Would have been nice to see the reputed equine ghost though....

Sunday, 11 November 2012

Turkish Delight - A city to launch a thousand ships

Ever since I read the tales of this city it is a place I have longed to visit. As a child I never thought I'd ever have the opportunity so whilst in Turkey this was the must see and personally the highlight of the whole trip.

Where then? Well if the post title hasn't given it away then this will...

 Yes - unmistakably Troy. This (rather dreadful) horse was put up to give the visitors something to photograph... You can if you want to climb up inside and stick your head out of the body. We didn't bother but it took a while to be able to get a clear shot like this.

 With some high anticipation I was half expecting the site itself to be a bit of an anticlimax but it was far from that.

True, the remains are less spectacular than some of the sites but given the quality of the "reconstruction" we saw elsewhere this was no bad thing.


The site is huge. And overgrown. But that didn't matter.

We saw red squirrels playing in the trees and tiny tortoises bathing in the hot sun.

Some areas are much tidier - a testament to the destructive archaeology of some of the earliest excavators who were seeking the legendary treasures of Troy.

Troy was indeed fabulously wealthy thanks to it's control of the shipping in the Aegean. If the winds were unfavourable as they often were, ships would have to remain in  port at Troy until they were able to proceed - sometimes months. This added to the wealth of the inhabitants.

Troy is actually multiple cities, in fact 9 of them, all piled on top of each other and the archaeology is confusing. Even the pros have to label each layer!

How anyone could say that there is nothing to photograph beats me  - this is the ramp into the pre homeric Troy 2.

and of course the inevitable amphitheatre! (Roman, Troy IX)

Monday, 5 November 2012

5th November

And its Guy Fawkes night here in the UK. Various Bangs and whooshes going on all around tonight. Mercifully it isn't even raining tonight after the awful weather of the last day or two.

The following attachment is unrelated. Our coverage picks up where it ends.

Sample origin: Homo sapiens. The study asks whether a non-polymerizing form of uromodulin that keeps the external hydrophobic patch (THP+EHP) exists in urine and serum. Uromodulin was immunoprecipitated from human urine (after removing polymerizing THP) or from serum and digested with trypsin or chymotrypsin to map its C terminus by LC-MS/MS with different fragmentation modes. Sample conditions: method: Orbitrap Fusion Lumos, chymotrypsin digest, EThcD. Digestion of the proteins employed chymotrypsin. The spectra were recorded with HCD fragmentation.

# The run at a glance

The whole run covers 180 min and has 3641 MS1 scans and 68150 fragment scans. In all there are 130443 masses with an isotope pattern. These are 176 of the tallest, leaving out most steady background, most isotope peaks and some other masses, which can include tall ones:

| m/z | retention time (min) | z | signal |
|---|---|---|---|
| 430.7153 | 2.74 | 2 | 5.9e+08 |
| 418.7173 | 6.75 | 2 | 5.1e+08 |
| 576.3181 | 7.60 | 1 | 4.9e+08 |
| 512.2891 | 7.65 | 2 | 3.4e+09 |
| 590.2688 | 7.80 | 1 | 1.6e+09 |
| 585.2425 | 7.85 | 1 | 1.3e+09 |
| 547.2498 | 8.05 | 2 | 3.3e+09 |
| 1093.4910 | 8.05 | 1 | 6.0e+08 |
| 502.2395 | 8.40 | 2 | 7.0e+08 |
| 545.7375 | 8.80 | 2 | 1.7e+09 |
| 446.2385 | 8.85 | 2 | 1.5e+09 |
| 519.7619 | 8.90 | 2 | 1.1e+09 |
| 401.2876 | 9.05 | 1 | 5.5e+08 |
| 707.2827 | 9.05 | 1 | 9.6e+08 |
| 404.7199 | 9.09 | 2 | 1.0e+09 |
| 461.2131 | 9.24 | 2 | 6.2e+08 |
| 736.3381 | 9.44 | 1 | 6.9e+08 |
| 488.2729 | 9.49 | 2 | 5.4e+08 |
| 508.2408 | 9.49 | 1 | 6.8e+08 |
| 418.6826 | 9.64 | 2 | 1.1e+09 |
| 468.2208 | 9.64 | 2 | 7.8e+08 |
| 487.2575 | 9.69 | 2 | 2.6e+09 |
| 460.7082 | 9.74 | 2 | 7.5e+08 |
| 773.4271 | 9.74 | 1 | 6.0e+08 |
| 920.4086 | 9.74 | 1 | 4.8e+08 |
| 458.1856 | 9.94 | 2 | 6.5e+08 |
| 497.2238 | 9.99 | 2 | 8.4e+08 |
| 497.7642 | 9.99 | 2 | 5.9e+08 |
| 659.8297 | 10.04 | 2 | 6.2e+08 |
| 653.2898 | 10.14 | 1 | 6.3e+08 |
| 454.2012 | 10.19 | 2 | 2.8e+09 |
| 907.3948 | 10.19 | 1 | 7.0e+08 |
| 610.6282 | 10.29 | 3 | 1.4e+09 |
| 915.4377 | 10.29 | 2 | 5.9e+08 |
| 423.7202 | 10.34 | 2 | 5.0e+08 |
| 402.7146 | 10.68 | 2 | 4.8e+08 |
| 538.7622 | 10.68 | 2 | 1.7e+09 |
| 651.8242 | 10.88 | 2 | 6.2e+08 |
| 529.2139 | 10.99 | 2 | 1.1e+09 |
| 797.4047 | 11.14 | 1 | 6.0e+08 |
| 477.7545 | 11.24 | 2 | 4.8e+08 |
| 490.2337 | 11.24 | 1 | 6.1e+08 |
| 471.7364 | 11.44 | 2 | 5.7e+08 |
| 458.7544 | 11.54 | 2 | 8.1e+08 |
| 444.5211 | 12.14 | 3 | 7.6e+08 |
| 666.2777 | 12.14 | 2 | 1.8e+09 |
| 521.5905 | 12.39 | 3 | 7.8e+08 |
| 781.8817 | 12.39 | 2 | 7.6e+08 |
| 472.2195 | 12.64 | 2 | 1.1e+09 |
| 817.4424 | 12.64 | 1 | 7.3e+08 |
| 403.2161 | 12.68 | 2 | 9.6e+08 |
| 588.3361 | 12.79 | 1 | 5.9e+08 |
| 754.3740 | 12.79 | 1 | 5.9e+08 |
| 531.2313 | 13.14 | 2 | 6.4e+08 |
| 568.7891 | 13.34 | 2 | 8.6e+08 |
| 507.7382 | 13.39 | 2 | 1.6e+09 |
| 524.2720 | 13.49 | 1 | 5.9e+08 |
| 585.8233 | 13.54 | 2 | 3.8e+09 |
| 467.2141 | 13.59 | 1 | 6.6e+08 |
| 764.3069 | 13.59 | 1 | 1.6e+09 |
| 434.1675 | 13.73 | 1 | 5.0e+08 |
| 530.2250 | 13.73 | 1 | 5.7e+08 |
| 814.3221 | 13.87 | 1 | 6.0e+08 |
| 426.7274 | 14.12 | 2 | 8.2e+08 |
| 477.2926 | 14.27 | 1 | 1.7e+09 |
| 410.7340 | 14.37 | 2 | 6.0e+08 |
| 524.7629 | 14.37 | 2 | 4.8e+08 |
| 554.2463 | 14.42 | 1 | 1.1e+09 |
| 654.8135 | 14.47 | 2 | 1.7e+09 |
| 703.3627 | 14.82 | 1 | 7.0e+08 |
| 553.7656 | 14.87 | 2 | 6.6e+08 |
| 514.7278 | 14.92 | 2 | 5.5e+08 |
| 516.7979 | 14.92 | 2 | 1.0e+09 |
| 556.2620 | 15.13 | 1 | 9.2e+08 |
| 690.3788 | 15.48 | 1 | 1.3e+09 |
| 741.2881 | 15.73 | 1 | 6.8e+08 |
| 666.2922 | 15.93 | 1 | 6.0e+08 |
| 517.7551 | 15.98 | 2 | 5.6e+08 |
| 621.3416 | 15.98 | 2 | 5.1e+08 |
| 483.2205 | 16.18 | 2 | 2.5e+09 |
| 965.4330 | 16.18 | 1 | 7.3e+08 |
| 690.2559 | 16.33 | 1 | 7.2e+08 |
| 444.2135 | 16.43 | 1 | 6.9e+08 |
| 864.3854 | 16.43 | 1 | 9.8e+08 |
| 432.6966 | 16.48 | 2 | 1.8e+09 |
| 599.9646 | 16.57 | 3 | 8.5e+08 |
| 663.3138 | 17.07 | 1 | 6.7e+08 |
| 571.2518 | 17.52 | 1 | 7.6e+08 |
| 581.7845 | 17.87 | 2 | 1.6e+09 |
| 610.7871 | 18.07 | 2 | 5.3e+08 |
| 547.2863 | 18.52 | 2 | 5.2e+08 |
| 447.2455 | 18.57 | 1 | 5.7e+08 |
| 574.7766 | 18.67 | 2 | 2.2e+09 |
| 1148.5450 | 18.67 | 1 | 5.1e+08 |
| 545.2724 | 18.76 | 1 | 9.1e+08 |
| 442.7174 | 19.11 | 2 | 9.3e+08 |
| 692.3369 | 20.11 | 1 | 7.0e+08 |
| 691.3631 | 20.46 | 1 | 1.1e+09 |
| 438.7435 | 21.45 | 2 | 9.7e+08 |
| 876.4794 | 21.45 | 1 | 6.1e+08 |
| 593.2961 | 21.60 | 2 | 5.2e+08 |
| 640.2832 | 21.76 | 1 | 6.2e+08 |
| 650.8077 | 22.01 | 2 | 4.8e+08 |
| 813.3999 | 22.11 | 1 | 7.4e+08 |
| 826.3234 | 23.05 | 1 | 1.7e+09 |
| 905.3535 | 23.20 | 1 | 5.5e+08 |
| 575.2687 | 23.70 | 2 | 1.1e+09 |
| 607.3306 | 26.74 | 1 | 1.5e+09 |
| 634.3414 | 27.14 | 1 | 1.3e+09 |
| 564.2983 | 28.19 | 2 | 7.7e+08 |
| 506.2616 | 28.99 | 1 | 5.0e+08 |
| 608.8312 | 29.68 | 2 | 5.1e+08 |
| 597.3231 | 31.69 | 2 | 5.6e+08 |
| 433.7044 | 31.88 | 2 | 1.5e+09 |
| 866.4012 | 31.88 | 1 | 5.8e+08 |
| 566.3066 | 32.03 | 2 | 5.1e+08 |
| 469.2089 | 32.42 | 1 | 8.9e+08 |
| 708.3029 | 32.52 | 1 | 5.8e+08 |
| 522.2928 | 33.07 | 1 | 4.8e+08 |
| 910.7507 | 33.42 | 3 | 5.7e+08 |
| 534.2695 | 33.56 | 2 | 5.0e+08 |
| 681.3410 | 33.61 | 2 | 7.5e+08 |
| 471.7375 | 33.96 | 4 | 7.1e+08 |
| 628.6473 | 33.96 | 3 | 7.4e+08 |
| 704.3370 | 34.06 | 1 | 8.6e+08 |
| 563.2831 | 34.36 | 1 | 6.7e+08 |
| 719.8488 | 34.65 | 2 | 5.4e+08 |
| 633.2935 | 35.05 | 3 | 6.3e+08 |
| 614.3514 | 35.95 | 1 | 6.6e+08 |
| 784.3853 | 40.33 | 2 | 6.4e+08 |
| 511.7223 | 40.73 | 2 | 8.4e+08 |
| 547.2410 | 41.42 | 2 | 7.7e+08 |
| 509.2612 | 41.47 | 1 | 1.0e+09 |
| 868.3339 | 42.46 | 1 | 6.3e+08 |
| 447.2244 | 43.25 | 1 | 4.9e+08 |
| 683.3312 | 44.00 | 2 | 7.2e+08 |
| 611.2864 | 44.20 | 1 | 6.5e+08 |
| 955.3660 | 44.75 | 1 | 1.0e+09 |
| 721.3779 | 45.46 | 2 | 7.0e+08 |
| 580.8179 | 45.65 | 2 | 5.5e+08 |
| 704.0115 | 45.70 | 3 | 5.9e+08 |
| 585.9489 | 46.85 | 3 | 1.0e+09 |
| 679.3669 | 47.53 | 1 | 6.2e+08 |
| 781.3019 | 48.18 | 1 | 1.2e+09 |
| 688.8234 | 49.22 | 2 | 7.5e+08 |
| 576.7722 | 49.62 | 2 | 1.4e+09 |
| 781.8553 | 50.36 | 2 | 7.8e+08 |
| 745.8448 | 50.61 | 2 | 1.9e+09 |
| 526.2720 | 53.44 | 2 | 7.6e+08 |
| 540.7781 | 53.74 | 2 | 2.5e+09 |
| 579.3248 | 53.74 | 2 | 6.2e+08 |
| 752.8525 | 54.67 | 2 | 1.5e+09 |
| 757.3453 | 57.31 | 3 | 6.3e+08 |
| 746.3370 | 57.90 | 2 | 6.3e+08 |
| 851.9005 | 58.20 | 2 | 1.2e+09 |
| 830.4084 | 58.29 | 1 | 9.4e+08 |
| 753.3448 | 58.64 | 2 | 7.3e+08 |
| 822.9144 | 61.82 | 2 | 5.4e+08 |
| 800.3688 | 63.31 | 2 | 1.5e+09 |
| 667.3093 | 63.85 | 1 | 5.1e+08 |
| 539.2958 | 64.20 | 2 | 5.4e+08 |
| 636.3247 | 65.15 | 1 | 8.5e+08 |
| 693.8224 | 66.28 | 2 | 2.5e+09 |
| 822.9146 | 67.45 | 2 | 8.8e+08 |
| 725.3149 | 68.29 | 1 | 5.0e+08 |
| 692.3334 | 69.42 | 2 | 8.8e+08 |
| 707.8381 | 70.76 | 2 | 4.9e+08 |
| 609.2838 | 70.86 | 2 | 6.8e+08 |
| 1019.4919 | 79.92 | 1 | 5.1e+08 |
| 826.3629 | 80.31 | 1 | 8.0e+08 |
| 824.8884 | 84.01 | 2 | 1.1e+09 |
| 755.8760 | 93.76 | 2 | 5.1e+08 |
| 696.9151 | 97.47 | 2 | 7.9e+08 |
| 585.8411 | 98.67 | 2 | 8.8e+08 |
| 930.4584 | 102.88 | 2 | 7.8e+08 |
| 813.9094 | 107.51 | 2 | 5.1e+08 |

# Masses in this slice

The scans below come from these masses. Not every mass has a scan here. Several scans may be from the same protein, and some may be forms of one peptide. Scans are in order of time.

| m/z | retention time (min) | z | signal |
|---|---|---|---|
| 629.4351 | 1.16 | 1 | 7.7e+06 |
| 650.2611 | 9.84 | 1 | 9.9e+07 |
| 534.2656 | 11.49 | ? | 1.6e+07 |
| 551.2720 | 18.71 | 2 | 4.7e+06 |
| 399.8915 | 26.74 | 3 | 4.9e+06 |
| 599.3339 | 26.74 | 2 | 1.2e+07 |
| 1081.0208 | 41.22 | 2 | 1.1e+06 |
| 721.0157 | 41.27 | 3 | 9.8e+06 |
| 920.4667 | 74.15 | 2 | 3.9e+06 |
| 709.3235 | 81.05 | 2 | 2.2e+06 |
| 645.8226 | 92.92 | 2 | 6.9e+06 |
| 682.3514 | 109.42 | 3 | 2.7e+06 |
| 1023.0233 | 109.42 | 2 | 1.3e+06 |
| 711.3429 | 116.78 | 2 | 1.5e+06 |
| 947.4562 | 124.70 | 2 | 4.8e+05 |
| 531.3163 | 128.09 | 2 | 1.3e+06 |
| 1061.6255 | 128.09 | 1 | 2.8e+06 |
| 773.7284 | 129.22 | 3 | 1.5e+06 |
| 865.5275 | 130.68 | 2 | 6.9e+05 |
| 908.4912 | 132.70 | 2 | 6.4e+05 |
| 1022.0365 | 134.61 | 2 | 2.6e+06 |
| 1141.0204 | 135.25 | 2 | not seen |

Remember, remember, the 5th of November
The Gunpowder Treason and plot;
I see of no reason why Gunpowder Treason
Should ever be forgot...

Sunday, 4 November 2012

Rye Smiles

Pun intended by the way ( having seen an author recently mix up "wry" with "rye" I'm taking nothing for granted any more...)

Right across the other side of the country this week with some friends - to the old Sussex town of Rye on the south coast. Far too far away for a day trip, we had a nice long weekend despite the weather.

Rye itself is somewhere I have not visited for many many years. It has quaintness in spades. 

The town itself  is lovely. The Landgate dates from approx  1340CE during the reign of Edward III.  It was built of stone rubble and was a way in through the city walls. Rye was built to be defended against the risk of French attack and eventually was almost burned to the ground by the said French in 1377CE.

 Rebuilt soon afterwards it is a maze of stone cobbled streets ( hard on the soles of the feet) and quaint little cottages. Today most of the said cottages seem to be tearooms catering to the tourists. It did seem to be very popular with the French this weekend ( easy trip from Calais).

Anyway enough of the town. Friday night was stormy but Saturday seemed to be OK so we headed out to the nature reserve at Dungeness to see what we could find...

 ... and we found - a nuclear power station! It does rather dominate the landscape. The birds though in the nature reserve don't seem to mind. I did take some pictures of the avian residents but without the ability to zoom in on the PC, they are rather dot like.

On the birthday present wish list is now a telephoto lens.

It was definitely a bit brisk but the bird hides provided shelter and I was able to amuse myself by taking a number of "creative" shots. This was one of my favourites.

 Dungeness is also famous for its pebbles which are used for road building and for gravel carparks. Where you have flints you also get flints with holes in them - I managed to add another pocketful or two to my collection.

 Sunday was planned as a nice leisurely drive home. stopping off at a couple of places. However to say this morning was wet would be a bit of an understatment  so we headed straight home. I admit through I wasn't expecting to be met by snow once we got there. Snow is rare for us and even rarer to have it so early. I wonder what the winter will bring?

Related Posts Plugin for WordPress, Blogger...